An 83-year-old woman presented with progressive exertional chest pain and dyspnea. She was an active smoker (1 pack per day during 50 years) with a past medical history of depression requiring pharmacotherapy. The patient's blood pressure was 145/48 mm Hg with a pulse rate of 62 beats per minute. Cardiac murmur was not auscultated on physical examination. Although her initial electrocardiography (ECG) showed sinus rhythm without ST segment changes, after 2 hours of observation, T-wave inversions on lead V2, V3 and V4 were recorded (Fig. 1). Troponin I level was not elevated throughout her admission. The patient was treated for an acute coronary syndrome and her symptoms were relieved with intravenous nitroglycerin. Coronary angiography demonstrated a marked capillary blush draining into the left ventricular (LV) cavity due to extensive multiple microfistulae arising from the left anterior descending artery (LAD), left circumflex artery and right coronary artery (RCA) producing a left ventriculography (Fig. 2). The left main coronary artery (LMCA) was severely dilated (up to 10 mm) and the LAD was diffusely calcified with a 40% narrowing at the proximal LAD. RCA was also markedly dilated with a discrete 30-40% luminal narrowing at the posterior descending artery and posterior lateral artery bifurcation. Echocardiography demonstrated concentric LV hypertrophy, normal LV chamber size and normal LV systolic function without the regional wall motion abnormality. She remained asymptomatic and was discharged on a beta-blocker and angiotensin converting enzyme (ACE) inhibitor. Two months later, the T-wave inversions at V2, V3 and V4 were normalized.
Coronary artery fistula is a rare congenital anomaly with an incidence of 0.2% in patients undergoing diagnostic cardiac catheterization.8) Drainage most frequently occurs into the right ventricle. Fistulas terminating in the left ventricle are rare. Thebesian sinusoids that supply nutrients in the embryonic heart are responsible for coronary artery to ventricular shunts. The pathogenesis of these fistulous communications has been attributed to a persistence of intertrabecular spaces in localized areas of the myocardium.9) Embryonic sinusoids are formed from endothelial protrusions that extend into the epicardial surface joining the coronary arteries. This network normally becomes obliterated into a capillary network and the Thebesian vessels. A fistulous communication may be due to a failure of these intertrabecular spaces to fuse. In the present case, all the three coronary arteries had persistent Thebesian veins. The shunt flow was so large that the LMCA was severely dilated and coronary angiography was sufficient to display ventriculography. Her wide pulse pressure and low diastolic pressure might be possibly due to the coronary fistula.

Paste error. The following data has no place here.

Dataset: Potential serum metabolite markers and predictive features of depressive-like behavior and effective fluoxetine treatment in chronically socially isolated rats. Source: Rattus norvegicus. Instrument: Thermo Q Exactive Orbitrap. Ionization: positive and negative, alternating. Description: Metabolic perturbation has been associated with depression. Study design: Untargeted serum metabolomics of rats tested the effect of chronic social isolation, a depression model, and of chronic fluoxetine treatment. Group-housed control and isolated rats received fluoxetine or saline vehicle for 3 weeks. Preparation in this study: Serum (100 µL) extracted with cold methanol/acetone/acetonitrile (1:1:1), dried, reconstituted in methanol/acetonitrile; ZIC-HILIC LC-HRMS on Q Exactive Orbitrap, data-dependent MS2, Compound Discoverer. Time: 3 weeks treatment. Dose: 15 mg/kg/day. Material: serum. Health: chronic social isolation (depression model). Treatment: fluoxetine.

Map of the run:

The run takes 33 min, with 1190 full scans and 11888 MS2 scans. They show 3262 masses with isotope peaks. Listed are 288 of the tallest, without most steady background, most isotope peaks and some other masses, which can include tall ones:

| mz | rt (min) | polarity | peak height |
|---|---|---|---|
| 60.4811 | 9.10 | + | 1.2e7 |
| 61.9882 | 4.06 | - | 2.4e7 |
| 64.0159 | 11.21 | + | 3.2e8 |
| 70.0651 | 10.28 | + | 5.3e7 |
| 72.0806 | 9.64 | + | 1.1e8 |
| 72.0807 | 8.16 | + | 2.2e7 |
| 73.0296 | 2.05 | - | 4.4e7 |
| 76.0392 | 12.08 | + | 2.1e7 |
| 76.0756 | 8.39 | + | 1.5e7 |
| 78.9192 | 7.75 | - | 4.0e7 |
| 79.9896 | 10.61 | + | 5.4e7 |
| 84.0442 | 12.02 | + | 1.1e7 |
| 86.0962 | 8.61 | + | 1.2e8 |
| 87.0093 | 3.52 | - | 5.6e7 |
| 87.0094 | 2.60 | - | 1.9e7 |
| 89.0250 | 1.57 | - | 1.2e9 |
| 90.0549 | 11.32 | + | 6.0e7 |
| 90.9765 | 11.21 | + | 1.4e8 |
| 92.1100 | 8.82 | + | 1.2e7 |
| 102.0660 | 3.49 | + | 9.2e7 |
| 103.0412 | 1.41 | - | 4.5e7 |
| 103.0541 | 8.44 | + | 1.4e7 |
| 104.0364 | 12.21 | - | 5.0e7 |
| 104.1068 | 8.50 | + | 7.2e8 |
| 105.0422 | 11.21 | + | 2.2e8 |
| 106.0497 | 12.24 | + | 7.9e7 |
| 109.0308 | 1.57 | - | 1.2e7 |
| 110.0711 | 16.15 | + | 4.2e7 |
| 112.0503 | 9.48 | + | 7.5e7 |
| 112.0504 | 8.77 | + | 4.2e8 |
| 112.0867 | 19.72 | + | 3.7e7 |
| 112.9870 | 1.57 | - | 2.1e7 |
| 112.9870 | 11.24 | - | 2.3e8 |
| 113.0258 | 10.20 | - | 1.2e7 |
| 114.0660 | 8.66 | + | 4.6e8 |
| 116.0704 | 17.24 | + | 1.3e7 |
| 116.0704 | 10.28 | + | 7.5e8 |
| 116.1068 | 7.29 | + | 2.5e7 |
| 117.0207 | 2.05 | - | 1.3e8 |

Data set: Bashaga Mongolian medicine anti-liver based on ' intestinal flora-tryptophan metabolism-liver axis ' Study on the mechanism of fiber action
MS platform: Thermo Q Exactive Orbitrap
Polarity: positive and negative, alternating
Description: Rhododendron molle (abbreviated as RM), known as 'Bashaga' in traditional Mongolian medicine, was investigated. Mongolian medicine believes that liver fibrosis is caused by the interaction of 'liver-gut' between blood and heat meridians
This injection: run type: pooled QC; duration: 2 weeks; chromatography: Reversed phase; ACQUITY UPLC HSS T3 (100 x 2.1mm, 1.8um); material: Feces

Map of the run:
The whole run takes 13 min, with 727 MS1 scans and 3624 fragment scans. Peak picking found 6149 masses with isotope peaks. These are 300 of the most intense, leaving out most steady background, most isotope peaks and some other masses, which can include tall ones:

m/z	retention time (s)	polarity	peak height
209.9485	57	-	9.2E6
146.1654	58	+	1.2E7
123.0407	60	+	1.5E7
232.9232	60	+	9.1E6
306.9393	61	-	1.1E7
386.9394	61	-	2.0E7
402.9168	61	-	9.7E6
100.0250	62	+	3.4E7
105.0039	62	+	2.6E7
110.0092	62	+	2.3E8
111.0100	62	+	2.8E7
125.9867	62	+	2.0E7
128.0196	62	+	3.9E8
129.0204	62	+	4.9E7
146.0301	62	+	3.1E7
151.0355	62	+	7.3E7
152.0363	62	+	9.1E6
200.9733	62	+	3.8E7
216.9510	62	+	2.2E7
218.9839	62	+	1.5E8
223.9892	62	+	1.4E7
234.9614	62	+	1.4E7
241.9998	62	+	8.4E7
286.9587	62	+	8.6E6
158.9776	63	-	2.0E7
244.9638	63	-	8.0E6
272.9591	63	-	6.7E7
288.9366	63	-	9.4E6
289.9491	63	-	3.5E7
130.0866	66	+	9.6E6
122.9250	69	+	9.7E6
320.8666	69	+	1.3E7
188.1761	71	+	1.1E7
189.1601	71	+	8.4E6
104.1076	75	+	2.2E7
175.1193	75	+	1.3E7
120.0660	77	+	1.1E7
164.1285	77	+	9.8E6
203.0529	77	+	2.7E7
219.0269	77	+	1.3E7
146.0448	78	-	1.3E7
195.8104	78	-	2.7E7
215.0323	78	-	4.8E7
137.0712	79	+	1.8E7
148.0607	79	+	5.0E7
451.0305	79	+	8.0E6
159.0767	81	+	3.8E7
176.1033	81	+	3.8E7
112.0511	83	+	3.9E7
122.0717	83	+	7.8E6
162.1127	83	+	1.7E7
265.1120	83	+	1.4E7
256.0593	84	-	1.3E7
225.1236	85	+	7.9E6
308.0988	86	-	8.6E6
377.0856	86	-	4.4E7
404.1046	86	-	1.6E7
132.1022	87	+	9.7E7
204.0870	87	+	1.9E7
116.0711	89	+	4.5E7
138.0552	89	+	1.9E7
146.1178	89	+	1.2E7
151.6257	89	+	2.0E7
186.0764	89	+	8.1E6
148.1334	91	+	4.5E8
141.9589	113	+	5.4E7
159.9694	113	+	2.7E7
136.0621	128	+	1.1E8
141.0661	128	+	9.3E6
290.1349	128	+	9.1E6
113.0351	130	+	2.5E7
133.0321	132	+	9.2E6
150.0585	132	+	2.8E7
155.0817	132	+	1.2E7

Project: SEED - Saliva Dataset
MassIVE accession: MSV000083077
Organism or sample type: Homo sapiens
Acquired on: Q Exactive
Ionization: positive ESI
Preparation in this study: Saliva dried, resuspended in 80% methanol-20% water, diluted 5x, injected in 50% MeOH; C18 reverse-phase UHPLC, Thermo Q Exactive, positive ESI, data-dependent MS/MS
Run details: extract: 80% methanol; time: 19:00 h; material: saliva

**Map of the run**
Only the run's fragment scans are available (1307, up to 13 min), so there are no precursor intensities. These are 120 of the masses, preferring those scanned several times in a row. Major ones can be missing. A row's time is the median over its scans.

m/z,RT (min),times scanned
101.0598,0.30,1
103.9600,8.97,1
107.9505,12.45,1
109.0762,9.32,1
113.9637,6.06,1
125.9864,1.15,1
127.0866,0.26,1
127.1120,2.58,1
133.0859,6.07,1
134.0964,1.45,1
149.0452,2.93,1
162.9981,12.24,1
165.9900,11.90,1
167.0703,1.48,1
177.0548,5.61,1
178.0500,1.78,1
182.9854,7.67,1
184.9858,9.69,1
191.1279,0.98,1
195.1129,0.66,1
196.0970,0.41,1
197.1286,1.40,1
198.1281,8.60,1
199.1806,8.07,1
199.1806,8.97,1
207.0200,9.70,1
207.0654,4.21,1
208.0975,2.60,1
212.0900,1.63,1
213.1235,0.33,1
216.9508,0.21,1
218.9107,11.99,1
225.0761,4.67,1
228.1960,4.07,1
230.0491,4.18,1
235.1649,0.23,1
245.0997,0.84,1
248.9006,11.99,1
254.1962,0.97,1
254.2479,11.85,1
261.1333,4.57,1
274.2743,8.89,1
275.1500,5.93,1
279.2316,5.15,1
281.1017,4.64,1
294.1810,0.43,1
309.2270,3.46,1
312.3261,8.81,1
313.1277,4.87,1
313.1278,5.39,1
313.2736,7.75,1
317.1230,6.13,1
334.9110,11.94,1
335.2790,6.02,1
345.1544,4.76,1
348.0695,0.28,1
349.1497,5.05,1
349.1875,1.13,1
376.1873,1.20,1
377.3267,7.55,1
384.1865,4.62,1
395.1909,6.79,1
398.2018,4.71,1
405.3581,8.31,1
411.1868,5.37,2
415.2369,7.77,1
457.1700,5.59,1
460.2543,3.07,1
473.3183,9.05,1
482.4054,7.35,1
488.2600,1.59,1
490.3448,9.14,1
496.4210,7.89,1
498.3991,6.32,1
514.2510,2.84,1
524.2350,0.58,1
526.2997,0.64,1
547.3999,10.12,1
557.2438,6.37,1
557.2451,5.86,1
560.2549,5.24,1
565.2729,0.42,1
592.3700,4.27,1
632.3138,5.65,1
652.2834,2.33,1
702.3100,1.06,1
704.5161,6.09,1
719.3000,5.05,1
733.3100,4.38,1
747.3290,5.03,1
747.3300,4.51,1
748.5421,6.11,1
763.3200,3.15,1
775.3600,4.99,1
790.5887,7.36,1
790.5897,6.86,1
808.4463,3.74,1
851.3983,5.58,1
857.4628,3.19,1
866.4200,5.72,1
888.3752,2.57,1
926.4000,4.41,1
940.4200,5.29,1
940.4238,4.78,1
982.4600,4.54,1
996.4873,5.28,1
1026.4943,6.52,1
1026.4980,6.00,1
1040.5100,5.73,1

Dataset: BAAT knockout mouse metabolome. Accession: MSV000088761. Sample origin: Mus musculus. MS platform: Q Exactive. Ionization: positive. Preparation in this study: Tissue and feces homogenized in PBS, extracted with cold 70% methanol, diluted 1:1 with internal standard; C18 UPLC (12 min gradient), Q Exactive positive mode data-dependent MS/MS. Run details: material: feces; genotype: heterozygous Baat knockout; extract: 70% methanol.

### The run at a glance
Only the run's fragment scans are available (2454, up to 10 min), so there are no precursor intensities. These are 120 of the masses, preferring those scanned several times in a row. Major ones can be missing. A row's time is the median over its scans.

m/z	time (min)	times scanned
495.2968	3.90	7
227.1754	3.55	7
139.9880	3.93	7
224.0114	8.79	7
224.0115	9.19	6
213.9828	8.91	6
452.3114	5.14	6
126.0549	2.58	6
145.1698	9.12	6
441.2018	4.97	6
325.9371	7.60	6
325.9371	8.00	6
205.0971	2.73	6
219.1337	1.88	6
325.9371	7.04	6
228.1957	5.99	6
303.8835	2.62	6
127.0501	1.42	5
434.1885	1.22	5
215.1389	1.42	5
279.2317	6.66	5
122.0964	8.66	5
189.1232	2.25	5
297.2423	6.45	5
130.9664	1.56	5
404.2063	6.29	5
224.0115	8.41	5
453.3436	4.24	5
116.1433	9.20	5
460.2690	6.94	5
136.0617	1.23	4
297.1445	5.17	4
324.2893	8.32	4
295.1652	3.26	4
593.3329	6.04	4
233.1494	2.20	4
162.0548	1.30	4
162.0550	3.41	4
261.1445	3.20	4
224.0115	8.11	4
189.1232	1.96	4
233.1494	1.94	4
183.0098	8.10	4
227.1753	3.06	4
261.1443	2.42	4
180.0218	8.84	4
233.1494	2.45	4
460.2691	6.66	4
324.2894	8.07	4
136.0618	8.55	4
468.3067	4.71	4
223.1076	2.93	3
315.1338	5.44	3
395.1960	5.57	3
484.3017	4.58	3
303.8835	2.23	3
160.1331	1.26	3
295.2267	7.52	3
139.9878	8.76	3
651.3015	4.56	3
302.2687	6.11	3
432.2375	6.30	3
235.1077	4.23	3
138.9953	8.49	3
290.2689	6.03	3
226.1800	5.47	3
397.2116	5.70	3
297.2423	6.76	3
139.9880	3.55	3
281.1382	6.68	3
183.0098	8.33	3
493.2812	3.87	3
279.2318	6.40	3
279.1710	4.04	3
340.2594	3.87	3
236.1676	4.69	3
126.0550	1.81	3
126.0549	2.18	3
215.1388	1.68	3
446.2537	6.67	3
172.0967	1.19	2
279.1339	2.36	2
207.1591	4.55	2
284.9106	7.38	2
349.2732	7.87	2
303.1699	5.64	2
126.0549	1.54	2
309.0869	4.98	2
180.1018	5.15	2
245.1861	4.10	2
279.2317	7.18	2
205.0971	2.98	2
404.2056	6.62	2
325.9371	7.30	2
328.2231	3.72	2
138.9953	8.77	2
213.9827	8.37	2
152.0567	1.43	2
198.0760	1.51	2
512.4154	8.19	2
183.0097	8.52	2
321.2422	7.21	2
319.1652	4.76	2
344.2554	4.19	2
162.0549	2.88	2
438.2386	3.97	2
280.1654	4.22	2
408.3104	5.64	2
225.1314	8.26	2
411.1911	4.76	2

Approximately half of all patients with coronary artery fistulae remain asymptomatic; the other half develop congestive heart failure, infectious endocarditis, myocardial ischemia induced by a coronary steal phenomenon, or rupture of an aneurysmal fistula.9) In coronary artery fistulae to the left ventricle, most common presenting symptoms are chest pain, exertional dyspnea and fatigability.10)
Treatment of a large single fistula involves surgical correction or coil embolization whereas small multiple fistulae are usually managed medically similar with the present case, although there are controversies on optimal medications. For example, there was a report that showed myocardial ischemia aggravation following nitrate therapy.11) Nitrate therapy probably increases ischemia by both increasing leakage into the left ventricle and decreasing the overall coronary artery flow to the myocardium. However, chest pain was relieved after the intravenous nitrate administration in the present case which suggested that mechanism of ischemia from persistent Thebesian veins remains to be elucidated. In addition to nitrate, we prescribed a beta-blocker and ACE inhibitor to reduce cardiac workload and afterload and to increase systemic flow. Further discussion and research are required to seek for the optimal medical therapy for this severe form of Thebesian veins.
Because our patient showed typical symptoms of exertional chest pain and ECG findings consistent with myocardial ischemia and responded to medical treatment for acute coronary syndrome, we did not perform additional tests to exclude other causes of chest pain. However, further examination including upper gastrointestinal endoscopy, computed tomography and ergonovine provocation test could be considered for persistent symptoms or signs suggestive of other causes of chest pain.
The authors have no financial conflicts of interest.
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Keywords: Coronary vessel anomalies, Coronary angiography, Arteriovenous fistula, Myocardial ischemia.